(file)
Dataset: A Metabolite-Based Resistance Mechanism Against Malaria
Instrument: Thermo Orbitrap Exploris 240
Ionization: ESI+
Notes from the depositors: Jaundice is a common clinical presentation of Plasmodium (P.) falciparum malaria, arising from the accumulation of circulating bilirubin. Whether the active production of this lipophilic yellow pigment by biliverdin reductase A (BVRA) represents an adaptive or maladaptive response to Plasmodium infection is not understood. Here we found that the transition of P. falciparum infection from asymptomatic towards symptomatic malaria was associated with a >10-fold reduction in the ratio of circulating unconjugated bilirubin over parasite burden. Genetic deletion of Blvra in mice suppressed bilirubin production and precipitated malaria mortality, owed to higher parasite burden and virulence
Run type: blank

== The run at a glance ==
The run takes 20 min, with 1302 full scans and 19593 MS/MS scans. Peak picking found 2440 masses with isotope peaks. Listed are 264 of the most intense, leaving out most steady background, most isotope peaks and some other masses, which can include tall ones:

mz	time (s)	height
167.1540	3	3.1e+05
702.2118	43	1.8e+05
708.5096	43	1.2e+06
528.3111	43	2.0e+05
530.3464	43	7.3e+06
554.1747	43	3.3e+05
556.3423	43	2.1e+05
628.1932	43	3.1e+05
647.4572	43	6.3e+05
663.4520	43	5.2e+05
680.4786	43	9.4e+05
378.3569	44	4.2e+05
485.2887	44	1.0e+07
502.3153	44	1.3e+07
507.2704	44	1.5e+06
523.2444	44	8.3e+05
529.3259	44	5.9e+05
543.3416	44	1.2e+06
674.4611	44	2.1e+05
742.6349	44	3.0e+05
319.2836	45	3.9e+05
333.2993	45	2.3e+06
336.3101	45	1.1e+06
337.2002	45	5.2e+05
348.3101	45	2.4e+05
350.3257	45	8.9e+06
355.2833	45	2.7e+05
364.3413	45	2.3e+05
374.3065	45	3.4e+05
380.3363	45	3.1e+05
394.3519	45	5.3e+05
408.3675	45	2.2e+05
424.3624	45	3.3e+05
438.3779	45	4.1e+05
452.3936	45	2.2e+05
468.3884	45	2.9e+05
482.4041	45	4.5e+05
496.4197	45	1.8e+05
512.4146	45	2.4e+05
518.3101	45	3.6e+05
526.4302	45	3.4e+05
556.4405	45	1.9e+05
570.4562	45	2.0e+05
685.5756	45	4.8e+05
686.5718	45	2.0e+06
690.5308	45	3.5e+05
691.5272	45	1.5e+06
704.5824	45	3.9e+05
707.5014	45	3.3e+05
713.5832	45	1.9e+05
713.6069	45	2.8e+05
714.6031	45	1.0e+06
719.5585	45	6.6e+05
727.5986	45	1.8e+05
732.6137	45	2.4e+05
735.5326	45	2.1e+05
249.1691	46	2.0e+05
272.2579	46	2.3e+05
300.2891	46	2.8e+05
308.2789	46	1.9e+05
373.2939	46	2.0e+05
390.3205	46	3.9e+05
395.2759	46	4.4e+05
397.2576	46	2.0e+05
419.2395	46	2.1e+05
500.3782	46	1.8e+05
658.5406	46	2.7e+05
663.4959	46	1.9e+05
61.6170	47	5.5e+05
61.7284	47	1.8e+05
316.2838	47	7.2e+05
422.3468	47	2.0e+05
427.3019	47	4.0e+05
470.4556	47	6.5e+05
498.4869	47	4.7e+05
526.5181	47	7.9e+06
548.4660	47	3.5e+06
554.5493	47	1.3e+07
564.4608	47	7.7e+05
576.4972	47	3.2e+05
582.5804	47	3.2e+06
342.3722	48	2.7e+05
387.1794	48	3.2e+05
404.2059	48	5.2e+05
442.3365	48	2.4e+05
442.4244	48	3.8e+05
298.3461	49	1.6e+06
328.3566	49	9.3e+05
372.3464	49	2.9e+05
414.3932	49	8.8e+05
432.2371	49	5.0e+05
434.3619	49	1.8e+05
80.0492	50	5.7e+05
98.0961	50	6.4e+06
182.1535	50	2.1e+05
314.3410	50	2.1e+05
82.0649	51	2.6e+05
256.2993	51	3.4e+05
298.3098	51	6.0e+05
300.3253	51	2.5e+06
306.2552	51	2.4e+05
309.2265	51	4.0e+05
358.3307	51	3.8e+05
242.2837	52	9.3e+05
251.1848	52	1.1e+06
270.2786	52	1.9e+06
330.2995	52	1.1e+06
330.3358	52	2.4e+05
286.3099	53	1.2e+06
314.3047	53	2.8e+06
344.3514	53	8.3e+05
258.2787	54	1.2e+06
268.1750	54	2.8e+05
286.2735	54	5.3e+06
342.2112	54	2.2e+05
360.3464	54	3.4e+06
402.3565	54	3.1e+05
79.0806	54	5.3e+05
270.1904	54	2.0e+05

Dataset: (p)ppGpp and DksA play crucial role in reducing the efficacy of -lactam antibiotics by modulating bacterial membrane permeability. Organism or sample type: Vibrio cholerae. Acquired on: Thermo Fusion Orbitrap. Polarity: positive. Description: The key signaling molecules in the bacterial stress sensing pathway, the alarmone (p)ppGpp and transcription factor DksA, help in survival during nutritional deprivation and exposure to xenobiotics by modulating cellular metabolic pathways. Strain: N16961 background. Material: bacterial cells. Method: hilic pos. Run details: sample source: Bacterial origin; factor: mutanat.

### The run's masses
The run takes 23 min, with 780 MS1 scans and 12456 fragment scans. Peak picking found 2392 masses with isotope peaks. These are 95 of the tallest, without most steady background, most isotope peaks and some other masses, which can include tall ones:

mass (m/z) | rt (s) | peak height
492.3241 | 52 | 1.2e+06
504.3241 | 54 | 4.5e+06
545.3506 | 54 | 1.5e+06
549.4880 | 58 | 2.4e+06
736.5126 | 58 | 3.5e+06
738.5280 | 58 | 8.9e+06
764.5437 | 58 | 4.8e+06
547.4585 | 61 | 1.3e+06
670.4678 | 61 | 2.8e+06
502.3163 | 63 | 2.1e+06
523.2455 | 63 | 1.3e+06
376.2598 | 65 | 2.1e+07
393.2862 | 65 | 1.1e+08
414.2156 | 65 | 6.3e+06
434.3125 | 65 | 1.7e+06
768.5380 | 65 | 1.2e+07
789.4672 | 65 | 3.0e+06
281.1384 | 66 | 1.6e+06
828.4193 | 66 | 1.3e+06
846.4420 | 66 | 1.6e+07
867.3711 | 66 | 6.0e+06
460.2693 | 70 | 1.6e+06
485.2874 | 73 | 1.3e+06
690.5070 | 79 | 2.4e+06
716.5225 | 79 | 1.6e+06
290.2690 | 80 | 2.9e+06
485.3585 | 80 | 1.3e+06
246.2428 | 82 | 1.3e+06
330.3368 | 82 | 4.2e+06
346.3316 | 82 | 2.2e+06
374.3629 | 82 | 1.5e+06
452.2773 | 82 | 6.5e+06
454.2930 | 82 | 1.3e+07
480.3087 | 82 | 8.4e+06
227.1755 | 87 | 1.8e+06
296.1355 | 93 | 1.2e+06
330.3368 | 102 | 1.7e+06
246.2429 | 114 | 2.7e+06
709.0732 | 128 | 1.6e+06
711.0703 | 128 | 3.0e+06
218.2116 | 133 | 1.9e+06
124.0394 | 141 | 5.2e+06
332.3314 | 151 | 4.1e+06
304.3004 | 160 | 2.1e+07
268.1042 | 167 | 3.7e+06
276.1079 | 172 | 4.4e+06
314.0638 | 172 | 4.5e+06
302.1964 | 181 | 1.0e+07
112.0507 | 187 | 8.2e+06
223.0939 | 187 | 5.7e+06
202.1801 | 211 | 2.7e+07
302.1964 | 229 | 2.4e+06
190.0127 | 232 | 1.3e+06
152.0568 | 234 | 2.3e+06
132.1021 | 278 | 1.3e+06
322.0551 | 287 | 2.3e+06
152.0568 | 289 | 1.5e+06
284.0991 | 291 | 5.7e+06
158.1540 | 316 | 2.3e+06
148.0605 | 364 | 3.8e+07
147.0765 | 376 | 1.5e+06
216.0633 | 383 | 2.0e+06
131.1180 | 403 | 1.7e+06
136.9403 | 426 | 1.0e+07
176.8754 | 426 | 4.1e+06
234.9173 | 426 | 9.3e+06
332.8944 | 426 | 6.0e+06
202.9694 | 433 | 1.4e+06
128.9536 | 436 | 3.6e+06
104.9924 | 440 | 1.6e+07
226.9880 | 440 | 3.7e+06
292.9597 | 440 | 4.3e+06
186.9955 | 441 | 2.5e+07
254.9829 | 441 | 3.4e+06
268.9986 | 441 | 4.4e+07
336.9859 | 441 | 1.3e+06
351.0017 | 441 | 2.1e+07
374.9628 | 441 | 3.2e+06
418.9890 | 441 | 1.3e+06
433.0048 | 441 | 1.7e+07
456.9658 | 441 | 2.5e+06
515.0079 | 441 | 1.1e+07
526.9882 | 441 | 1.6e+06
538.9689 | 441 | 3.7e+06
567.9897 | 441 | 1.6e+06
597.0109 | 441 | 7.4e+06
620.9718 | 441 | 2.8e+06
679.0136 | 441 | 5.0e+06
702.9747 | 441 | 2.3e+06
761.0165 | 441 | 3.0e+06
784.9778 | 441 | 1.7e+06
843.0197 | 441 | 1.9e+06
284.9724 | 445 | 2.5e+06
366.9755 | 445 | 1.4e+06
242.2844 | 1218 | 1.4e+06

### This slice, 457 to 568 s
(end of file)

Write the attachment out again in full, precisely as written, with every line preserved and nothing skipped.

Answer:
Dataset: A Metabolite-Based Resistance Mechanism Against Malaria
Instrument: Thermo Orbitrap Exploris 240
Ionization: ESI+
Notes from the depositors: Jaundice is a common clinical presentation of Plasmodium (P.) falciparum malaria, arising from the accumulation of circulating bilirubin. Whether the active production of this lipophilic yellow pigment by biliverdin reductase A (BVRA) represents an adaptive or maladaptive response to Plasmodium infection is not understood. Here we found that the transition of P. falciparum infection from asymptomatic towards symptomatic malaria was associated with a >10-fold reduction in the ratio of circulating unconjugated bilirubin over parasite burden. Genetic deletion of Blvra in mice suppressed bilirubin production and precipitated malaria mortality, owed to higher parasite burden and virulence
Run type: blank

== The run at a glance ==
The run takes 20 min, with 1302 full scans and 19593 MS/MS scans. Peak picking found 2440 masses with isotope peaks. Listed are 264 of the most intense, leaving out most steady background, most isotope peaks and some other masses, which can include tall ones:

mz	time (s)	height
167.1540	3	3.1e+05
702.2118	43	1.8e+05
708.5096	43	1.2e+06
528.3111	43	2.0e+05
530.3464	43	7.3e+06
554.1747	43	3.3e+05
556.3423	43	2.1e+05
628.1932	43	3.1e+05
647.4572	43	6.3e+05
663.4520	43	5.2e+05
680.4786	43	9.4e+05
378.3569	44	4.2e+05
485.2887	44	1.0e+07
502.3153	44	1.3e+07
507.2704	44	1.5e+06
523.2444	44	8.3e+05
529.3259	44	5.9e+05
543.3416	44	1.2e+06
674.4611	44	2.1e+05
742.6349	44	3.0e+05
319.2836	45	3.9e+05
333.2993	45	2.3e+06
336.3101	45	1.1e+06
337.2002	45	5.2e+05
348.3101	45	2.4e+05
350.3257	45	8.9e+06
355.2833	45	2.7e+05
364.3413	45	2.3e+05
374.3065	45	3.4e+05
380.3363	45	3.1e+05
394.3519	45	5.3e+05
408.3675	45	2.2e+05
424.3624	45	3.3e+05
438.3779	45	4.1e+05
452.3936	45	2.2e+05
468.3884	45	2.9e+05
482.4041	45	4.5e+05
496.4197	45	1.8e+05
512.4146	45	2.4e+05
518.3101	45	3.6e+05
526.4302	45	3.4e+05
556.4405	45	1.9e+05
570.4562	45	2.0e+05
685.5756	45	4.8e+05
686.5718	45	2.0e+06
690.5308	45	3.5e+05
691.5272	45	1.5e+06
704.5824	45	3.9e+05
707.5014	45	3.3e+05
713.5832	45	1.9e+05
713.6069	45	2.8e+05
714.6031	45	1.0e+06
719.5585	45	6.6e+05
727.5986	45	1.8e+05
732.6137	45	2.4e+05
735.5326	45	2.1e+05
249.1691	46	2.0e+05
272.2579	46	2.3e+05
300.2891	46	2.8e+05
308.2789	46	1.9e+05
373.2939	46	2.0e+05
390.3205	46	3.9e+05
395.2759	46	4.4e+05
397.2576	46	2.0e+05
419.2395	46	2.1e+05
500.3782	46	1.8e+05
658.5406	46	2.7e+05
663.4959	46	1.9e+05
61.6170	47	5.5e+05
61.7284	47	1.8e+05
316.2838	47	7.2e+05
422.3468	47	2.0e+05
427.3019	47	4.0e+05
470.4556	47	6.5e+05
498.4869	47	4.7e+05
526.5181	47	7.9e+06
548.4660	47	3.5e+06
554.5493	47	1.3e+07
564.4608	47	7.7e+05
576.4972	47	3.2e+05
582.5804	47	3.2e+06
342.3722	48	2.7e+05
387.1794	48	3.2e+05
404.2059	48	5.2e+05
442.3365	48	2.4e+05
442.4244	48	3.8e+05
298.3461	49	1.6e+06
328.3566	49	9.3e+05
372.3464	49	2.9e+05
414.3932	49	8.8e+05
432.2371	49	5.0e+05
434.3619	49	1.8e+05
80.0492	50	5.7e+05
98.0961	50	6.4e+06
182.1535	50	2.1e+05
314.3410	50	2.1e+05
82.0649	51	2.6e+05
256.2993	51	3.4e+05
298.3098	51	6.0e+05
300.3253	51	2.5e+06
306.2552	51	2.4e+05
309.2265	51	4.0e+05
358.3307	51	3.8e+05
242.2837	52	9.3e+05
251.1848	52	1.1e+06
270.2786	52	1.9e+06
330.2995	52	1.1e+06
330.3358	52	2.4e+05
286.3099	53	1.2e+06
314.3047	53	2.8e+06
344.3514	53	8.3e+05
258.2787	54	1.2e+06
268.1750	54	2.8e+05
286.2735	54	5.3e+06
342.2112	54	2.2e+05
360.3464	54	3.4e+06
402.3565	54	3.1e+05
79.0806	54	5.3e+05
270.1904	54	2.0e+05

Dataset: (p)ppGpp and DksA play crucial role in reducing the efficacy of -lactam antibiotics by modulating bacterial membrane permeability. Organism or sample type: Vibrio cholerae. Acquired on: Thermo Fusion Orbitrap. Polarity: positive. Description: The key signaling molecules in the bacterial stress sensing pathway, the alarmone (p)ppGpp and transcription factor DksA, help in survival during nutritional deprivation and exposure to xenobiotics by modulating cellular metabolic pathways. Strain: N16961 background. Material: bacterial cells. Method: hilic pos. Run details: sample source: Bacterial origin; factor: mutanat.

### The run's masses
The run takes 23 min, with 780 MS1 scans and 12456 fragment scans. Peak picking found 2392 masses with isotope peaks. These are 95 of the tallest, without most steady background, most isotope peaks and some other masses, which can include tall ones:

mass (m/z) | rt (s) | peak height
492.3241 | 52 | 1.2e+06
504.3241 | 54 | 4.5e+06
545.3506 | 54 | 1.5e+06
549.4880 | 58 | 2.4e+06
736.5126 | 58 | 3.5e+06
738.5280 | 58 | 8.9e+06
764.5437 | 58 | 4.8e+06
547.4585 | 61 | 1.3e+06
670.4678 | 61 | 2.8e+06
502.3163 | 63 | 2.1e+06
523.2455 | 63 | 1.3e+06
376.2598 | 65 | 2.1e+07
393.2862 | 65 | 1.1e+08
414.2156 | 65 | 6.3e+06
434.3125 | 65 | 1.7e+06
768.5380 | 65 | 1.2e+07
789.4672 | 65 | 3.0e+06
281.1384 | 66 | 1.6e+06
828.4193 | 66 | 1.3e+06
846.4420 | 66 | 1.6e+07
867.3711 | 66 | 6.0e+06
460.2693 | 70 | 1.6e+06
485.2874 | 73 | 1.3e+06
690.5070 | 79 | 2.4e+06
716.5225 | 79 | 1.6e+06
290.2690 | 80 | 2.9e+06
485.3585 | 80 | 1.3e+06
246.2428 | 82 | 1.3e+06
330.3368 | 82 | 4.2e+06
346.3316 | 82 | 2.2e+06
374.3629 | 82 | 1.5e+06
452.2773 | 82 | 6.5e+06
454.2930 | 82 | 1.3e+07
480.3087 | 82 | 8.4e+06
227.1755 | 87 | 1.8e+06
296.1355 | 93 | 1.2e+06
330.3368 | 102 | 1.7e+06
246.2429 | 114 | 2.7e+06
709.0732 | 128 | 1.6e+06
711.0703 | 128 | 3.0e+06
218.2116 | 133 | 1.9e+06
124.0394 | 141 | 5.2e+06
332.3314 | 151 | 4.1e+06
304.3004 | 160 | 2.1e+07
268.1042 | 167 | 3.7e+06
276.1079 | 172 | 4.4e+06
314.0638 | 172 | 4.5e+06
302.1964 | 181 | 1.0e+07
112.0507 | 187 | 8.2e+06
223.0939 | 187 | 5.7e+06
202.1801 | 211 | 2.7e+07
302.1964 | 229 | 2.4e+06
190.0127 | 232 | 1.3e+06
152.0568 | 234 | 2.3e+06
132.1021 | 278 | 1.3e+06
322.0551 | 287 | 2.3e+06
152.0568 | 289 | 1.5e+06
284.0991 | 291 | 5.7e+06
158.1540 | 316 | 2.3e+06
148.0605 | 364 | 3.8e+07
147.0765 | 376 | 1.5e+06
216.0633 | 383 | 2.0e+06
131.1180 | 403 | 1.7e+06
136.9403 | 426 | 1.0e+07
176.8754 | 426 | 4.1e+06
234.9173 | 426 | 9.3e+06
332.8944 | 426 | 6.0e+06
202.9694 | 433 | 1.4e+06
128.9536 | 436 | 3.6e+06
104.9924 | 440 | 1.6e+07
226.9880 | 440 | 3.7e+06
292.9597 | 440 | 4.3e+06
186.9955 | 441 | 2.5e+07
254.9829 | 441 | 3.4e+06
268.9986 | 441 | 4.4e+07
336.9859 | 441 | 1.3e+06
351.0017 | 441 | 2.1e+07
374.9628 | 441 | 3.2e+06
418.9890 | 441 | 1.3e+06
433.0048 | 441 | 1.7e+07
456.9658 | 441 | 2.5e+06
515.0079 | 441 | 1.1e+07
526.9882 | 441 | 1.6e+06
538.9689 | 441 | 3.7e+06
567.9897 | 441 | 1.6e+06
597.0109 | 441 | 7.4e+06
620.9718 | 441 | 2.8e+06
679.0136 | 441 | 5.0e+06
702.9747 | 441 | 2.3e+06
761.0165 | 441 | 3.0e+06
784.9778 | 441 | 1.7e+06
843.0197 | 441 | 1.9e+06
284.9724 | 445 | 2.5e+06
366.9755 | 445 | 1.4e+06
242.2844 | 1218 | 1.4e+06

### This slice, 457 to 568 s